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History of Goodnow Hall: from astronomy to anthropology

Taken from Park St., Goodnow Hall stands proudly as one of the oldest buildings left on campus, constructed shortly after the historic 1882 tornado. Photo by Zoey Kohler

Much of the College’s current landscape, including Goodnow, the current home of the Anthropology department, did not exist before the late 1800s. In a hot summer day in 1882, two tornadoes struck and swept across Grinnell, destroying the entirety of the college campus. 

“The college campus consisted of two buildings: a beautiful stone building, and a rather nice brick building. The brick building was absolutely flattened,” said Byron Hueftle-Worley, a native Grinnell resident and City Council member who studied the tornadoes for decades. Later in the same night of the double tornadoes, the chemicals in the stone building caught on fire. “That building was utterly gutted by the fire,” Hueftle-Worley said.

Edward A. Goodnow, a wealthy industrialist from Massachusetts who learned about the disaster from a friend who was on the Board of Trustees, donated $10,000 to the College to build a new library that would also house an observatory. A few years later, Goodnow Hall was completed and led Grinnell into a new era.

“Within two years after the storm, Iowa College had arisen phoenix-like from its ruins,” wrote Joseph Wall in the book “Grinnell College in the Nineteenth Century,” Dean of the College in the 1970s.

However, Goodnow’s vision of the building as a library and observatory did not last long. By 1905, Carnegie Hall was constructed as the new and larger library, and Goodnow was converted to the home of the science department. The observatory later closed in 1928. 

“The telescope was there until the 1930s. The tower used to be occupied by a staircase going up to a platform … and then there was an iron telescope stand. Those things were there when we renovated the building [in 1995],” said John Whitaker, anthropology.

With the opening of Carnegie, Goodnow underwent its first major renovation, which resulted in the building becoming the home of the physics and mathematics departments. This era of Goodnow was marked by numerous individuals who contributed significantly to the College’s reputation in science. In Goodnow, Robert Noyce ’49 received his trainings in physics before becoming a co-founder of Intel.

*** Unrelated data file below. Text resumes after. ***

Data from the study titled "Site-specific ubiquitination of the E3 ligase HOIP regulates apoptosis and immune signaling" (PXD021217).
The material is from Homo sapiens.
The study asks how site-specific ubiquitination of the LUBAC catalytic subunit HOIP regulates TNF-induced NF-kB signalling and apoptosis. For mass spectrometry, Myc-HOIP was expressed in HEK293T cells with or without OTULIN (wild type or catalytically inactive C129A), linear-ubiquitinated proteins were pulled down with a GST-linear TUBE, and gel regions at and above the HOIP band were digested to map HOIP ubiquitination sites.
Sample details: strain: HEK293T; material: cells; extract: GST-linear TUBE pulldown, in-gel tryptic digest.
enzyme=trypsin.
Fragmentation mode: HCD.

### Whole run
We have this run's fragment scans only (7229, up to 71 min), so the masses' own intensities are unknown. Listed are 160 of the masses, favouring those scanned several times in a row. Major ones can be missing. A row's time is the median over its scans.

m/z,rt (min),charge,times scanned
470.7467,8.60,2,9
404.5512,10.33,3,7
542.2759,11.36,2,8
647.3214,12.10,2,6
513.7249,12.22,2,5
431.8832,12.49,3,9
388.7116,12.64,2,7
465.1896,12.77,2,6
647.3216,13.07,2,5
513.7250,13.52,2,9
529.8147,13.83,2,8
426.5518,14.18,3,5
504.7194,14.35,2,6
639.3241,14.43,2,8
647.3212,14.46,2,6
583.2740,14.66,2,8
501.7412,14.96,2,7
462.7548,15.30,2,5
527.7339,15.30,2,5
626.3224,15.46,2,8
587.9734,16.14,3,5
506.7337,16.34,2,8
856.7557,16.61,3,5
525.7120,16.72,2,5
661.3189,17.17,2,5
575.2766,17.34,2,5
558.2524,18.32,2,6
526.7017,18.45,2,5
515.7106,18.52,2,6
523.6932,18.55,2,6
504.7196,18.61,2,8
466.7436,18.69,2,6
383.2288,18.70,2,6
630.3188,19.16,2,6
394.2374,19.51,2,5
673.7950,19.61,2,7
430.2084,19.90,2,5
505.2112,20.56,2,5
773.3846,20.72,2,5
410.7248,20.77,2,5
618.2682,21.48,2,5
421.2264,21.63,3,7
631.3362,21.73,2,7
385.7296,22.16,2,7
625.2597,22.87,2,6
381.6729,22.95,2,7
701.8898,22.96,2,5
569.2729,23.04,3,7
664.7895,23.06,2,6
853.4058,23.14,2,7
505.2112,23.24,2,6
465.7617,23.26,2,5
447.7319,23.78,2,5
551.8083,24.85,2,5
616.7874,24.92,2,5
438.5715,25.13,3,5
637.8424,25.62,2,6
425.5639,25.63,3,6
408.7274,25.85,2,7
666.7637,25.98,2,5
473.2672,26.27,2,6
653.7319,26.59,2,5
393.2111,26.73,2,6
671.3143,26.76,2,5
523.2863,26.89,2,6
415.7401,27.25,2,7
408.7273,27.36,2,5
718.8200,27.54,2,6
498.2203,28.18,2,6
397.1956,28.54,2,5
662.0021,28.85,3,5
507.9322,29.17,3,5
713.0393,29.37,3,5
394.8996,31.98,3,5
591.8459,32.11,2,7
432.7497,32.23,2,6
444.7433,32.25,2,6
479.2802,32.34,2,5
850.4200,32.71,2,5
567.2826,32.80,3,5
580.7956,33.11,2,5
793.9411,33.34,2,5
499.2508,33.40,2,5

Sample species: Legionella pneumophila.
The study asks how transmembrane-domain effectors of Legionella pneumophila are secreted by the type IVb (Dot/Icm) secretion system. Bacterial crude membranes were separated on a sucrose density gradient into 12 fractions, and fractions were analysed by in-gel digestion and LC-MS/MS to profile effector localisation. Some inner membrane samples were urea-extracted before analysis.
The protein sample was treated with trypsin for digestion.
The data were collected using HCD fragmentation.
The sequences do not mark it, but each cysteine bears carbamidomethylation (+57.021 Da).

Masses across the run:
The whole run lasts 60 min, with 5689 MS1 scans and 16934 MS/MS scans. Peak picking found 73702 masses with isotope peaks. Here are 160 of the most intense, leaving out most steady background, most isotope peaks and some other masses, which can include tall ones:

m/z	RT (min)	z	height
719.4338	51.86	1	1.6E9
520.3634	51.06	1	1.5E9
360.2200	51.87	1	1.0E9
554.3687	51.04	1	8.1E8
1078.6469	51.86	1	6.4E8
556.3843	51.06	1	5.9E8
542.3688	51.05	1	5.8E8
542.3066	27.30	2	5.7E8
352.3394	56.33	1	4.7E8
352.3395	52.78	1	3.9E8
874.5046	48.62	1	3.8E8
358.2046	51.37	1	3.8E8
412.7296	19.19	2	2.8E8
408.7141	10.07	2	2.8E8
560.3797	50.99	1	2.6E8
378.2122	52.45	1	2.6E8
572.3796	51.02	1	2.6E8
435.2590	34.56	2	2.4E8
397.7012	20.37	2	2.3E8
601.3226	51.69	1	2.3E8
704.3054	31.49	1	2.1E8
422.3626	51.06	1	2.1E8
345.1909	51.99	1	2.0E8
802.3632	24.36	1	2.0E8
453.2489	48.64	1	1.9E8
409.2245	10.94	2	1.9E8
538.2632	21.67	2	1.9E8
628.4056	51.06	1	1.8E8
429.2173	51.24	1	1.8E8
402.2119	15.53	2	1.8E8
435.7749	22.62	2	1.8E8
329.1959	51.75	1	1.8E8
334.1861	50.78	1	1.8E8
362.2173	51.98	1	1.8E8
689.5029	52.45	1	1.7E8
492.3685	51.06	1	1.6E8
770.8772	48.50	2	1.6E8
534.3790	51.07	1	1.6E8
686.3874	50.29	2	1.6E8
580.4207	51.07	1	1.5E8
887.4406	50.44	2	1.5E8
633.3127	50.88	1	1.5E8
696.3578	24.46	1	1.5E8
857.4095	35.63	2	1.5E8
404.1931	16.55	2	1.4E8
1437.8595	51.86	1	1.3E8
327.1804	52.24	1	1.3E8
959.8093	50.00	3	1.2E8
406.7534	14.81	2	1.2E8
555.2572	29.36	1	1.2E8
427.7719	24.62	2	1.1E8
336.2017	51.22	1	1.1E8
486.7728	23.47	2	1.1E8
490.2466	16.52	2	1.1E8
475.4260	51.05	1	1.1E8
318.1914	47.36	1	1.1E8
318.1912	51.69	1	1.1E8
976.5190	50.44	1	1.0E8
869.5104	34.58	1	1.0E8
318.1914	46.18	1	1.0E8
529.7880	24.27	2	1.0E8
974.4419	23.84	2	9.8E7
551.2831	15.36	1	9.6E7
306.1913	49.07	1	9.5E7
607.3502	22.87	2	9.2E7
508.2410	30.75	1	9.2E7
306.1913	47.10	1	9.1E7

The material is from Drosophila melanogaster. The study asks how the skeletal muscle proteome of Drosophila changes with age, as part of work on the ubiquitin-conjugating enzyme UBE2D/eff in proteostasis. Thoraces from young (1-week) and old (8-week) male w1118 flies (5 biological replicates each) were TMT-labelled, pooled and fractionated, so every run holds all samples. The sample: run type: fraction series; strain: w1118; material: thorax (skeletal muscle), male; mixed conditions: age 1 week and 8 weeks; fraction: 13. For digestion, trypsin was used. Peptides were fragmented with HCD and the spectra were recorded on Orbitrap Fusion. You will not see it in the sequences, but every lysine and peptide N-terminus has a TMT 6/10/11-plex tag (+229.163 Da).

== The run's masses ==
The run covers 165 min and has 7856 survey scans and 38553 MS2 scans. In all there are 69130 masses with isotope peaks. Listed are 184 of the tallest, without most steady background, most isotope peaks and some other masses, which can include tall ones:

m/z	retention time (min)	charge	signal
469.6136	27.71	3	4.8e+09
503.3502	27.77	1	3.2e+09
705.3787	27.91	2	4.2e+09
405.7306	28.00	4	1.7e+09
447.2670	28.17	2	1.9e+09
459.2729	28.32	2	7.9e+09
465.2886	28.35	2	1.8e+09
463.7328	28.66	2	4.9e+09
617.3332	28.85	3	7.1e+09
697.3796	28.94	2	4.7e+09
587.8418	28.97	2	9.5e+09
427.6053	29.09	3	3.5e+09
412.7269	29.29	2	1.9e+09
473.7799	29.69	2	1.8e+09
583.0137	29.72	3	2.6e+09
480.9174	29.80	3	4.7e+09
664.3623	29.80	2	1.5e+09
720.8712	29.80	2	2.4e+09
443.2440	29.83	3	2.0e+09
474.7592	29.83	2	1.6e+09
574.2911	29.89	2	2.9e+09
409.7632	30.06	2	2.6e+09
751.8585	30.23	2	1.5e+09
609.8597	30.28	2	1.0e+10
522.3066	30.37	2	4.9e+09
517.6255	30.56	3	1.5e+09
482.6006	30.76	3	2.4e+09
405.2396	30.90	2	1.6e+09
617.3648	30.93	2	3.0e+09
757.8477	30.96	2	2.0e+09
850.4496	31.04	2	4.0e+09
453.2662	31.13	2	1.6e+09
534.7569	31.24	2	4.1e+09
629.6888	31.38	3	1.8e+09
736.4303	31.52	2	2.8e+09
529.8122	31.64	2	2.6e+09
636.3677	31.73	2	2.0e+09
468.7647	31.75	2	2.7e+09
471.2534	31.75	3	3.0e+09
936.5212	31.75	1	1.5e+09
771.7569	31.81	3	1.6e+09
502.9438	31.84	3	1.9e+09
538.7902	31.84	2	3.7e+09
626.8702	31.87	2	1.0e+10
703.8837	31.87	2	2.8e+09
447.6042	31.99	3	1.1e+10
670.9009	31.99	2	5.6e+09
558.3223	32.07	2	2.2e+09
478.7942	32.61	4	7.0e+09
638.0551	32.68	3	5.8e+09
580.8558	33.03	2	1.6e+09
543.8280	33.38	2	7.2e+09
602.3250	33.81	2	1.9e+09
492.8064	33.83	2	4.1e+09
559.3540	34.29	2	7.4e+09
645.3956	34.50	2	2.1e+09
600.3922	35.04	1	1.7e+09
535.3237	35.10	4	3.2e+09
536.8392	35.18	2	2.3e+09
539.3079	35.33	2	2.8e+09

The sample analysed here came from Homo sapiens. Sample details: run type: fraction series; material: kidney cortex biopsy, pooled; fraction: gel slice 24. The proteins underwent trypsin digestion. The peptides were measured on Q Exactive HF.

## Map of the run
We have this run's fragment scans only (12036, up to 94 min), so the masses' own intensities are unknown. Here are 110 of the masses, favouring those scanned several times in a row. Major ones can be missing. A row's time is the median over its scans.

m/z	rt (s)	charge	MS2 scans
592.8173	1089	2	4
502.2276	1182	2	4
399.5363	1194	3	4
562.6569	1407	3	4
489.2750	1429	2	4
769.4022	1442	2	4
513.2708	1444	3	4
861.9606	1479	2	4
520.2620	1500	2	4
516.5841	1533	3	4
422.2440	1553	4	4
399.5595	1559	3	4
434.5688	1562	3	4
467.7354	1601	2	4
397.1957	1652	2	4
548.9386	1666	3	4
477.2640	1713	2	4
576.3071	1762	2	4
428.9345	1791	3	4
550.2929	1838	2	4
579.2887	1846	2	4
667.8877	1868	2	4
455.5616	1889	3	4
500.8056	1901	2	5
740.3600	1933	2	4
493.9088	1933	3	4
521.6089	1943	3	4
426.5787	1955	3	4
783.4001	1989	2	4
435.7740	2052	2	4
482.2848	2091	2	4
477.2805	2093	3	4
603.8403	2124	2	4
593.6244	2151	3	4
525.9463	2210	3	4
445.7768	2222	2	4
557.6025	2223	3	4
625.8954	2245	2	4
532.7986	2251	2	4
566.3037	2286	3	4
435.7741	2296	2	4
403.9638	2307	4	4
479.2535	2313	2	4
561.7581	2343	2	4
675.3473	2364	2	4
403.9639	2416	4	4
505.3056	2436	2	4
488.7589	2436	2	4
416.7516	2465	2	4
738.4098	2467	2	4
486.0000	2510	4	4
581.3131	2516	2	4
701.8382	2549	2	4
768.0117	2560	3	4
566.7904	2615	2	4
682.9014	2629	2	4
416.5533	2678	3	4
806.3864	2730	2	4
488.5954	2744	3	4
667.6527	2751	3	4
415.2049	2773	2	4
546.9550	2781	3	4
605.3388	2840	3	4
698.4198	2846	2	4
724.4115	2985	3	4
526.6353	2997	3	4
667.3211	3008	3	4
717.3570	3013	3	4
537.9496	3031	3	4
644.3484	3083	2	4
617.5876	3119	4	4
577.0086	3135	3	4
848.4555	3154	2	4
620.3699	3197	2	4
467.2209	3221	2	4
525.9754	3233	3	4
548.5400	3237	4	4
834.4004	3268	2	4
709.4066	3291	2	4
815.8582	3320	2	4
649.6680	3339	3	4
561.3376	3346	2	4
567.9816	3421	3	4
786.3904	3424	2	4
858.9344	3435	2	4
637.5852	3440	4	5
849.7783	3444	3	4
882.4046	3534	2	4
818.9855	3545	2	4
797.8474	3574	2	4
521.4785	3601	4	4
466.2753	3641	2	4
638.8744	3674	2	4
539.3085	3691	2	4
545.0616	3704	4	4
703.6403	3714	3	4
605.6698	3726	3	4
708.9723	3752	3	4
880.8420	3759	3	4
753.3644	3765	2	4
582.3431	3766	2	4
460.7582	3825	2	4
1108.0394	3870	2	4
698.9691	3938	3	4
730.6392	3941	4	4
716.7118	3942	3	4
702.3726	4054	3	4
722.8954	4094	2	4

The golden age of Goodnow was superseded by a period of neglect in the 1970s-1980s when newer buildings replaced its prominence on campus. Eventually, the fire department decided that the building had deteriorated past the point where it was safe to hold classes, so it instead served as a building for faculty offices and storage for the science division. 

As the College approached its sesquicentennial celebration in 1996, members of the anthropology department petitioned the administration to move the department from a run-down house on Park Street into Goodnow. The College, partially motivated by the celebration to showcase its finest pieces of architecture, eventually agreed, and in 1995, Goodnow underwent its largest renovation since its early days. Since then, it has been the home of the anthropology department.

“When we started looking at it for renovation, it had remnants of psychology. The upstairs here had been chopped into little cubicles. There was an isolation chamber in the basement, and there were rat cages. It was a mess,” Whitaker said.

The building’s history is still etched in its walls, from carvings by students on antiquated pillars in the first-floor classroom to the offices at the base of the former observatory tower. With the construction of the new Humanities and Social Science Complex, it is unclear whether Goodnow’s role will once again be redefined to accommodate the college’s needs, but for now, it remains the oldest and, arguably, most captivating building on campus. 

Taken from Park St., Goodnow Hall stands proudly as one of the oldest buildings left on campus, constructed shortly after the historic 1882 tornado.
Photo by Zoey Kohler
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